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Go Where Raisins Swell Into Grapes, And Lemons Light The Sky

Saturday, January 11, 2014 - 08:01 AM

There's a book by the novelist China Mieville that describes two cities plopped one on top of the other. One is large-scale, the other smaller-scale, and while they live in entangled proximity, both cities have the same rule. Each says to its citizens, pay no attention — on pain of punishment — to what the "others" around you are doing. See your own kind. "Unsee" the others.

In the novel, most people comply. They may be in the same place at the same time, but learn to not notice. A few, of course, break the rules and watch — even talk to one another — but they are cursed with restless, wandering eyes.

When I was seven, I had those eyesI was keenly aware of a world superimposed on mine. It was littler than mine. But I knew it was there. I could imagine it at will. In my version, I could see my little people. But my little people rarely saw me.

I'd be in my bedroom with a toy speedboat. I'd add passengers – small railroad figures (also from the toy store), the ones sold by model railroad companies. I'd place my little people on the boat, or into the "water" (made of crinkly cellophane sprayed with Gillette "foaming" shaving cream to make tumbling waves, which hid tentacles of giant squid — my dad's pipe cleaners — looking scarily for something to squeeze to death). And I'd watch beautiful ladies with luggage spilling into the sea, getting oh-so-close to disaster ... unless I decided to rescue them, which, sometimes, with my giant hands, I did.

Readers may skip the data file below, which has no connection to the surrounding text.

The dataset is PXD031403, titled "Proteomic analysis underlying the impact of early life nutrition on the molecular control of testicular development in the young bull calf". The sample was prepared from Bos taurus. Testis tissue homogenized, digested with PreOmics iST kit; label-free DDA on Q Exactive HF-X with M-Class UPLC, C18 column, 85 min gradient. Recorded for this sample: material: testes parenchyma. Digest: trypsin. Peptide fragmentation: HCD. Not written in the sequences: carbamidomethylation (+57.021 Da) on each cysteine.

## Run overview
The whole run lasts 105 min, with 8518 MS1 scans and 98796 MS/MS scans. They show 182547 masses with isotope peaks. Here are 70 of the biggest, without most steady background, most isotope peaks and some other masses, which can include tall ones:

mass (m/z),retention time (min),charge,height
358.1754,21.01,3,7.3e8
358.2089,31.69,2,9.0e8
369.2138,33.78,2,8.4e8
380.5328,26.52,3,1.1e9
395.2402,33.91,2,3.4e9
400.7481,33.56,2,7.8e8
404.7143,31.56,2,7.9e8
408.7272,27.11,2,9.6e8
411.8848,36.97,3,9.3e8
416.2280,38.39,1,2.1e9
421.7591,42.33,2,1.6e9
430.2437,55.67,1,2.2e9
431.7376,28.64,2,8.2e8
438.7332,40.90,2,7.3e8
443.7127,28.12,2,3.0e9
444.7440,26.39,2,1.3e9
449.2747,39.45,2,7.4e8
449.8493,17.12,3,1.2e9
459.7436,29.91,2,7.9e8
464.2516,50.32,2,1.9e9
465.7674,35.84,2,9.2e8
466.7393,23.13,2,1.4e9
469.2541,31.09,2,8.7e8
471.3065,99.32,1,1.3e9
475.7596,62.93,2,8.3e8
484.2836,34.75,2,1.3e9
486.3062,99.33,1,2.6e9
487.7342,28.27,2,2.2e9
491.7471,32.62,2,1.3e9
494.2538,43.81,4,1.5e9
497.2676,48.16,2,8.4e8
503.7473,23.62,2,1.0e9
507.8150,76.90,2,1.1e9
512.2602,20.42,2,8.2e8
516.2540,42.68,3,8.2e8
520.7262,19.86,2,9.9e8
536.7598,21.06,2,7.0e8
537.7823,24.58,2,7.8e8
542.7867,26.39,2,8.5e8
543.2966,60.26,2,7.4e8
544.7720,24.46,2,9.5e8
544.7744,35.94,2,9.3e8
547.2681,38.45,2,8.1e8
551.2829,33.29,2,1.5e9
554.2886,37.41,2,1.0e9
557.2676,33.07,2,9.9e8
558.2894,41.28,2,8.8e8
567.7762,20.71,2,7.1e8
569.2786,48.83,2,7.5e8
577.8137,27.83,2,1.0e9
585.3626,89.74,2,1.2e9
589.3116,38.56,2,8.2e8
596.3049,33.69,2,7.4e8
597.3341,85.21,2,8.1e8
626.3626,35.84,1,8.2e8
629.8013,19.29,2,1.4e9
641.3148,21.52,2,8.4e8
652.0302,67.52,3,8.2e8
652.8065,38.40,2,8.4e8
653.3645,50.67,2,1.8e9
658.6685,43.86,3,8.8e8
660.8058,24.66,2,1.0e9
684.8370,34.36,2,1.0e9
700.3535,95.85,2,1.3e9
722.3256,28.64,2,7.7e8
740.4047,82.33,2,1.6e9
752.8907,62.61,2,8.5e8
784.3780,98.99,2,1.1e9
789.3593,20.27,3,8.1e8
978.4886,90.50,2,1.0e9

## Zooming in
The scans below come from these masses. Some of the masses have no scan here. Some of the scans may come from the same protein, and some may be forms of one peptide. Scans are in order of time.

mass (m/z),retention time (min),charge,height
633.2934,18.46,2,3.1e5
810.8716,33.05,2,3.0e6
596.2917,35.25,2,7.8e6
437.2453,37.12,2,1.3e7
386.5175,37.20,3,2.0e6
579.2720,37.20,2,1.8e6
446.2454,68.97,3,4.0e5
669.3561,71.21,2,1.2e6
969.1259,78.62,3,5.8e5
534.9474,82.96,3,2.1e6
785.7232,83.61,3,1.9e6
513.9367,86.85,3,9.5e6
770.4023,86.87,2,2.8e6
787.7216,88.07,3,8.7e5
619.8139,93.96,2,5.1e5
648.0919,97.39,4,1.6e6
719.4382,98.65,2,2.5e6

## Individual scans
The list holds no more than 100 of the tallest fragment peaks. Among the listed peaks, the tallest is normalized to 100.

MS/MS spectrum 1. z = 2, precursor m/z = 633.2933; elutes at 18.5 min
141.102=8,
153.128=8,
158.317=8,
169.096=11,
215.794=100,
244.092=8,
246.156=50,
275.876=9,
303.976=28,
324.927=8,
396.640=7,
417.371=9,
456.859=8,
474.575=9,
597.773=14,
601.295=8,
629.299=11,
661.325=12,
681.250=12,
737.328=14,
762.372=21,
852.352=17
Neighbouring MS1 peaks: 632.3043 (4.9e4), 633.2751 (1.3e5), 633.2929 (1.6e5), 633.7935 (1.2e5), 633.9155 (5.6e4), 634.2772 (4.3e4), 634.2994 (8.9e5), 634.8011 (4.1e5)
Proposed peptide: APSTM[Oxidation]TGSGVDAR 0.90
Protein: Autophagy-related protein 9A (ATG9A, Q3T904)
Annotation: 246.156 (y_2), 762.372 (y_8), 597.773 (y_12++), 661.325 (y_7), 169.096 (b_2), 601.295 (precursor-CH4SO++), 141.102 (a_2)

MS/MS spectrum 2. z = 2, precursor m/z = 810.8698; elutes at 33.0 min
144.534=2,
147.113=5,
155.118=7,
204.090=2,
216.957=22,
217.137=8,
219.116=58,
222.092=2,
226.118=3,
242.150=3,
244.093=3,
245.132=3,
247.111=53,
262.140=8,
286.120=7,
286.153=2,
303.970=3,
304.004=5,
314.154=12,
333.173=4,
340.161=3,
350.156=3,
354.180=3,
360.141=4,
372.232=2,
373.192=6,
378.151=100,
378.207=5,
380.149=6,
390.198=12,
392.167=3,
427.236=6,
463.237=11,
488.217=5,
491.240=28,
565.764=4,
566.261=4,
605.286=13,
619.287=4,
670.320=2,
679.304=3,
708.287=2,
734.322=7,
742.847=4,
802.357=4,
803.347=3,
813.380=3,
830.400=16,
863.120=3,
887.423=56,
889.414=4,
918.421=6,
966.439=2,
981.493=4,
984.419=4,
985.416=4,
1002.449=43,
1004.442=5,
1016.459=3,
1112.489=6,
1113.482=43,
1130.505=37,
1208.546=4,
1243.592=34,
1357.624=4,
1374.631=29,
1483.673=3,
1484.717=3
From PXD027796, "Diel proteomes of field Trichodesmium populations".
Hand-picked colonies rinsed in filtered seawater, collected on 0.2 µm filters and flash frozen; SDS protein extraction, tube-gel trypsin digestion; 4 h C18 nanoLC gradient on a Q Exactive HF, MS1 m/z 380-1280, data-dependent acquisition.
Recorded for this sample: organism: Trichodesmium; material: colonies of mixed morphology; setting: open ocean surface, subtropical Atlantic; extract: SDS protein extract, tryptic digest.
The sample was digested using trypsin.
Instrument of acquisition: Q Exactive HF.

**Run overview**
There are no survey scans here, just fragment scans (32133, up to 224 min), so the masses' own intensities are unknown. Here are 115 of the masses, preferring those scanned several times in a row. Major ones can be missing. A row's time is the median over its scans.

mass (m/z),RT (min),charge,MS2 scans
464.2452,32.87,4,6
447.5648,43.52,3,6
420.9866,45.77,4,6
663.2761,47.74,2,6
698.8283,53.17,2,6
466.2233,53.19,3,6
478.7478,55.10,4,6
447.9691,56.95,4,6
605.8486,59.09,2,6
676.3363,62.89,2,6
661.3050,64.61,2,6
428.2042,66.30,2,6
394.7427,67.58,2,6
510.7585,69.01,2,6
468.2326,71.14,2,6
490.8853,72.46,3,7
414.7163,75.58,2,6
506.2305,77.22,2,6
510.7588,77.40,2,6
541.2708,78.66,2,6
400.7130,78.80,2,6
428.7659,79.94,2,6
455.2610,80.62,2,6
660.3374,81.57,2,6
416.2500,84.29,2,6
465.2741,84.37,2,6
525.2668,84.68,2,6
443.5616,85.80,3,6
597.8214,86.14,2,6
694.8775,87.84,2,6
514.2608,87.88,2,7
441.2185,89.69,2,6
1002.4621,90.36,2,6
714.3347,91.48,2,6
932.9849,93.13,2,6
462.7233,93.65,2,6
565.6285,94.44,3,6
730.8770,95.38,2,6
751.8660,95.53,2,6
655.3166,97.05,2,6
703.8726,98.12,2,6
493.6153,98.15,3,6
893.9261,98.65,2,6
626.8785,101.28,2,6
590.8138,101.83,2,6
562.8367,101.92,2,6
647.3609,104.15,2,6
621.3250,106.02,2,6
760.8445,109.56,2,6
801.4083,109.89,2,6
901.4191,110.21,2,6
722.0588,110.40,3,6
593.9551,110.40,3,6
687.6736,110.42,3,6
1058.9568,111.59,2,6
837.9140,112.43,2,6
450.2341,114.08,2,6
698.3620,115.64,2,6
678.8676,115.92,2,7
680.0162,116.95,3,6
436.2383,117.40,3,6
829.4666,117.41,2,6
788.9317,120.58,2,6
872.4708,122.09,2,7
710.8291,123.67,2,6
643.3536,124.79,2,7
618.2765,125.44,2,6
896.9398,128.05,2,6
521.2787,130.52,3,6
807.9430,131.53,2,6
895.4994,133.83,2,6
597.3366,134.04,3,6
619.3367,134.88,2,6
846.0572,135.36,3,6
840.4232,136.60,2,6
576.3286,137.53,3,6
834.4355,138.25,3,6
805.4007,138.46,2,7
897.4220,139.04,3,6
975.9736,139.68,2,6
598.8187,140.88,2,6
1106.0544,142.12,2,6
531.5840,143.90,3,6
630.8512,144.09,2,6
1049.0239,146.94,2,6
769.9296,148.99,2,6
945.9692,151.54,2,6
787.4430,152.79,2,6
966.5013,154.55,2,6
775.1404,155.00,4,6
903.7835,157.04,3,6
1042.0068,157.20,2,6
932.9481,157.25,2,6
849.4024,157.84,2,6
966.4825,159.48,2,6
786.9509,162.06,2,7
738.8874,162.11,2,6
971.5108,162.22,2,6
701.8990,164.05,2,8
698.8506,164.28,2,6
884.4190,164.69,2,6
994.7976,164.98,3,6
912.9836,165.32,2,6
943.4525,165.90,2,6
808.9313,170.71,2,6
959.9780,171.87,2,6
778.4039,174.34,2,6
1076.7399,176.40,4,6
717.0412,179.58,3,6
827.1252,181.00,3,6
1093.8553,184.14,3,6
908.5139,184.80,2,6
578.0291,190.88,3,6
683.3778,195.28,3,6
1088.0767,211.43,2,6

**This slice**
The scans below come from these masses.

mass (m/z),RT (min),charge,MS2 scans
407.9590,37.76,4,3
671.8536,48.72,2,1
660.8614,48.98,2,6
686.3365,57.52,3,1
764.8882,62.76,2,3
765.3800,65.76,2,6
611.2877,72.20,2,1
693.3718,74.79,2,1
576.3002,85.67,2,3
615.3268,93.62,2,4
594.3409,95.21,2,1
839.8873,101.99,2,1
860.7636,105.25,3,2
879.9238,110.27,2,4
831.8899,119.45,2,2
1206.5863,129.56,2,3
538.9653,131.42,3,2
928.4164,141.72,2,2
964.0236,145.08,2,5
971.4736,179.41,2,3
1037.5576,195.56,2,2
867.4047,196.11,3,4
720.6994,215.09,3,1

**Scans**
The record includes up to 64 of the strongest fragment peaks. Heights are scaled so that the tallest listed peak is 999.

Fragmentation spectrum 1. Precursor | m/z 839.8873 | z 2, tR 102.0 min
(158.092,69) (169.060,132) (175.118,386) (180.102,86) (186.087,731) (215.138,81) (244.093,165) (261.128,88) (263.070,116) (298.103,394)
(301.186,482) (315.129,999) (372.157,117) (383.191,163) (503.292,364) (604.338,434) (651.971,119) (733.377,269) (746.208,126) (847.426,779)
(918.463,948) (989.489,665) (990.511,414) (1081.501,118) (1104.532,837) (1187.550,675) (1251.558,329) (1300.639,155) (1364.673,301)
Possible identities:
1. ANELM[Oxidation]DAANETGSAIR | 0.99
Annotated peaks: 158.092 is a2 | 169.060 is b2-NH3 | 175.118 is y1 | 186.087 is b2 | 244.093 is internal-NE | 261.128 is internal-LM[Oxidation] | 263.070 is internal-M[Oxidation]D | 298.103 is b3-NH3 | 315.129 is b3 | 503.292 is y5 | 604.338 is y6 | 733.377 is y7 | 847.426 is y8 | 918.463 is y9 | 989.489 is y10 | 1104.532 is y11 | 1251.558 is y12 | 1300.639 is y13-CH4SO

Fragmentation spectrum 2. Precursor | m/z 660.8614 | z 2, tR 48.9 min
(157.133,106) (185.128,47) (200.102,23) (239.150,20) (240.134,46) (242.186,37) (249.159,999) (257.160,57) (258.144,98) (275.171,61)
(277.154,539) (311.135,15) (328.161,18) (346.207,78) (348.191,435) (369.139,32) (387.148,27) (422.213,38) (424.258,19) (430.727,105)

I spent hours and hours with my little people. That was my world.

Pierre Javelle and Akiko Ida live in this same world. But they are much, much better at it than I was. That's because they're adults living in Paris, and they've got wonderfully ridiculous imaginations, so, for example, they too will go to sea and imagine a brave sea captain staring out at the restless water:

Courtesy of Pierre Javelle & Akiko Ida

But in their version, the sea monster is scarier, meatier, with olive eyeballs:

Courtesy of Pierre Javelle & Akiko Ida

Pierre and Akiko have another advantage. They're commercial food photographers, so they think about food constantly, which makes their food fantasies much more dangerous. Peppers in their world aren't just hot. They're fiery hot...

Courtesy of Pierre Javelle & Akiko Ida

... and need to doused:


Courtesy of Pierre Javelle & Akiko Ida

Pomegranates can blow up at any moment ...

Courtesy of Pierre Javelle & Akiko Ida

... maybe because the French word for "pomegranate" sounds so much like the English word "grenade."

Courtesy of Pierre Javelle & Akiko Ida

Things in their world are different. We all grew up believing that grapes dry in the sun to become raisins. That's wrong, apparently. When we're not looking ...

Courtesy of Pierre Javelle & Akiko Ida

... exactly the opposite happens:

Courtesy of Pierre Javelle & Akiko Ida

The Moon, it turns out, is not made of cheese. It's made of cinnamon (or maybe cocoa):

Courtesy of Pierre Javelle & Akiko Ida

Winters, in this little world, are much like ours, only better: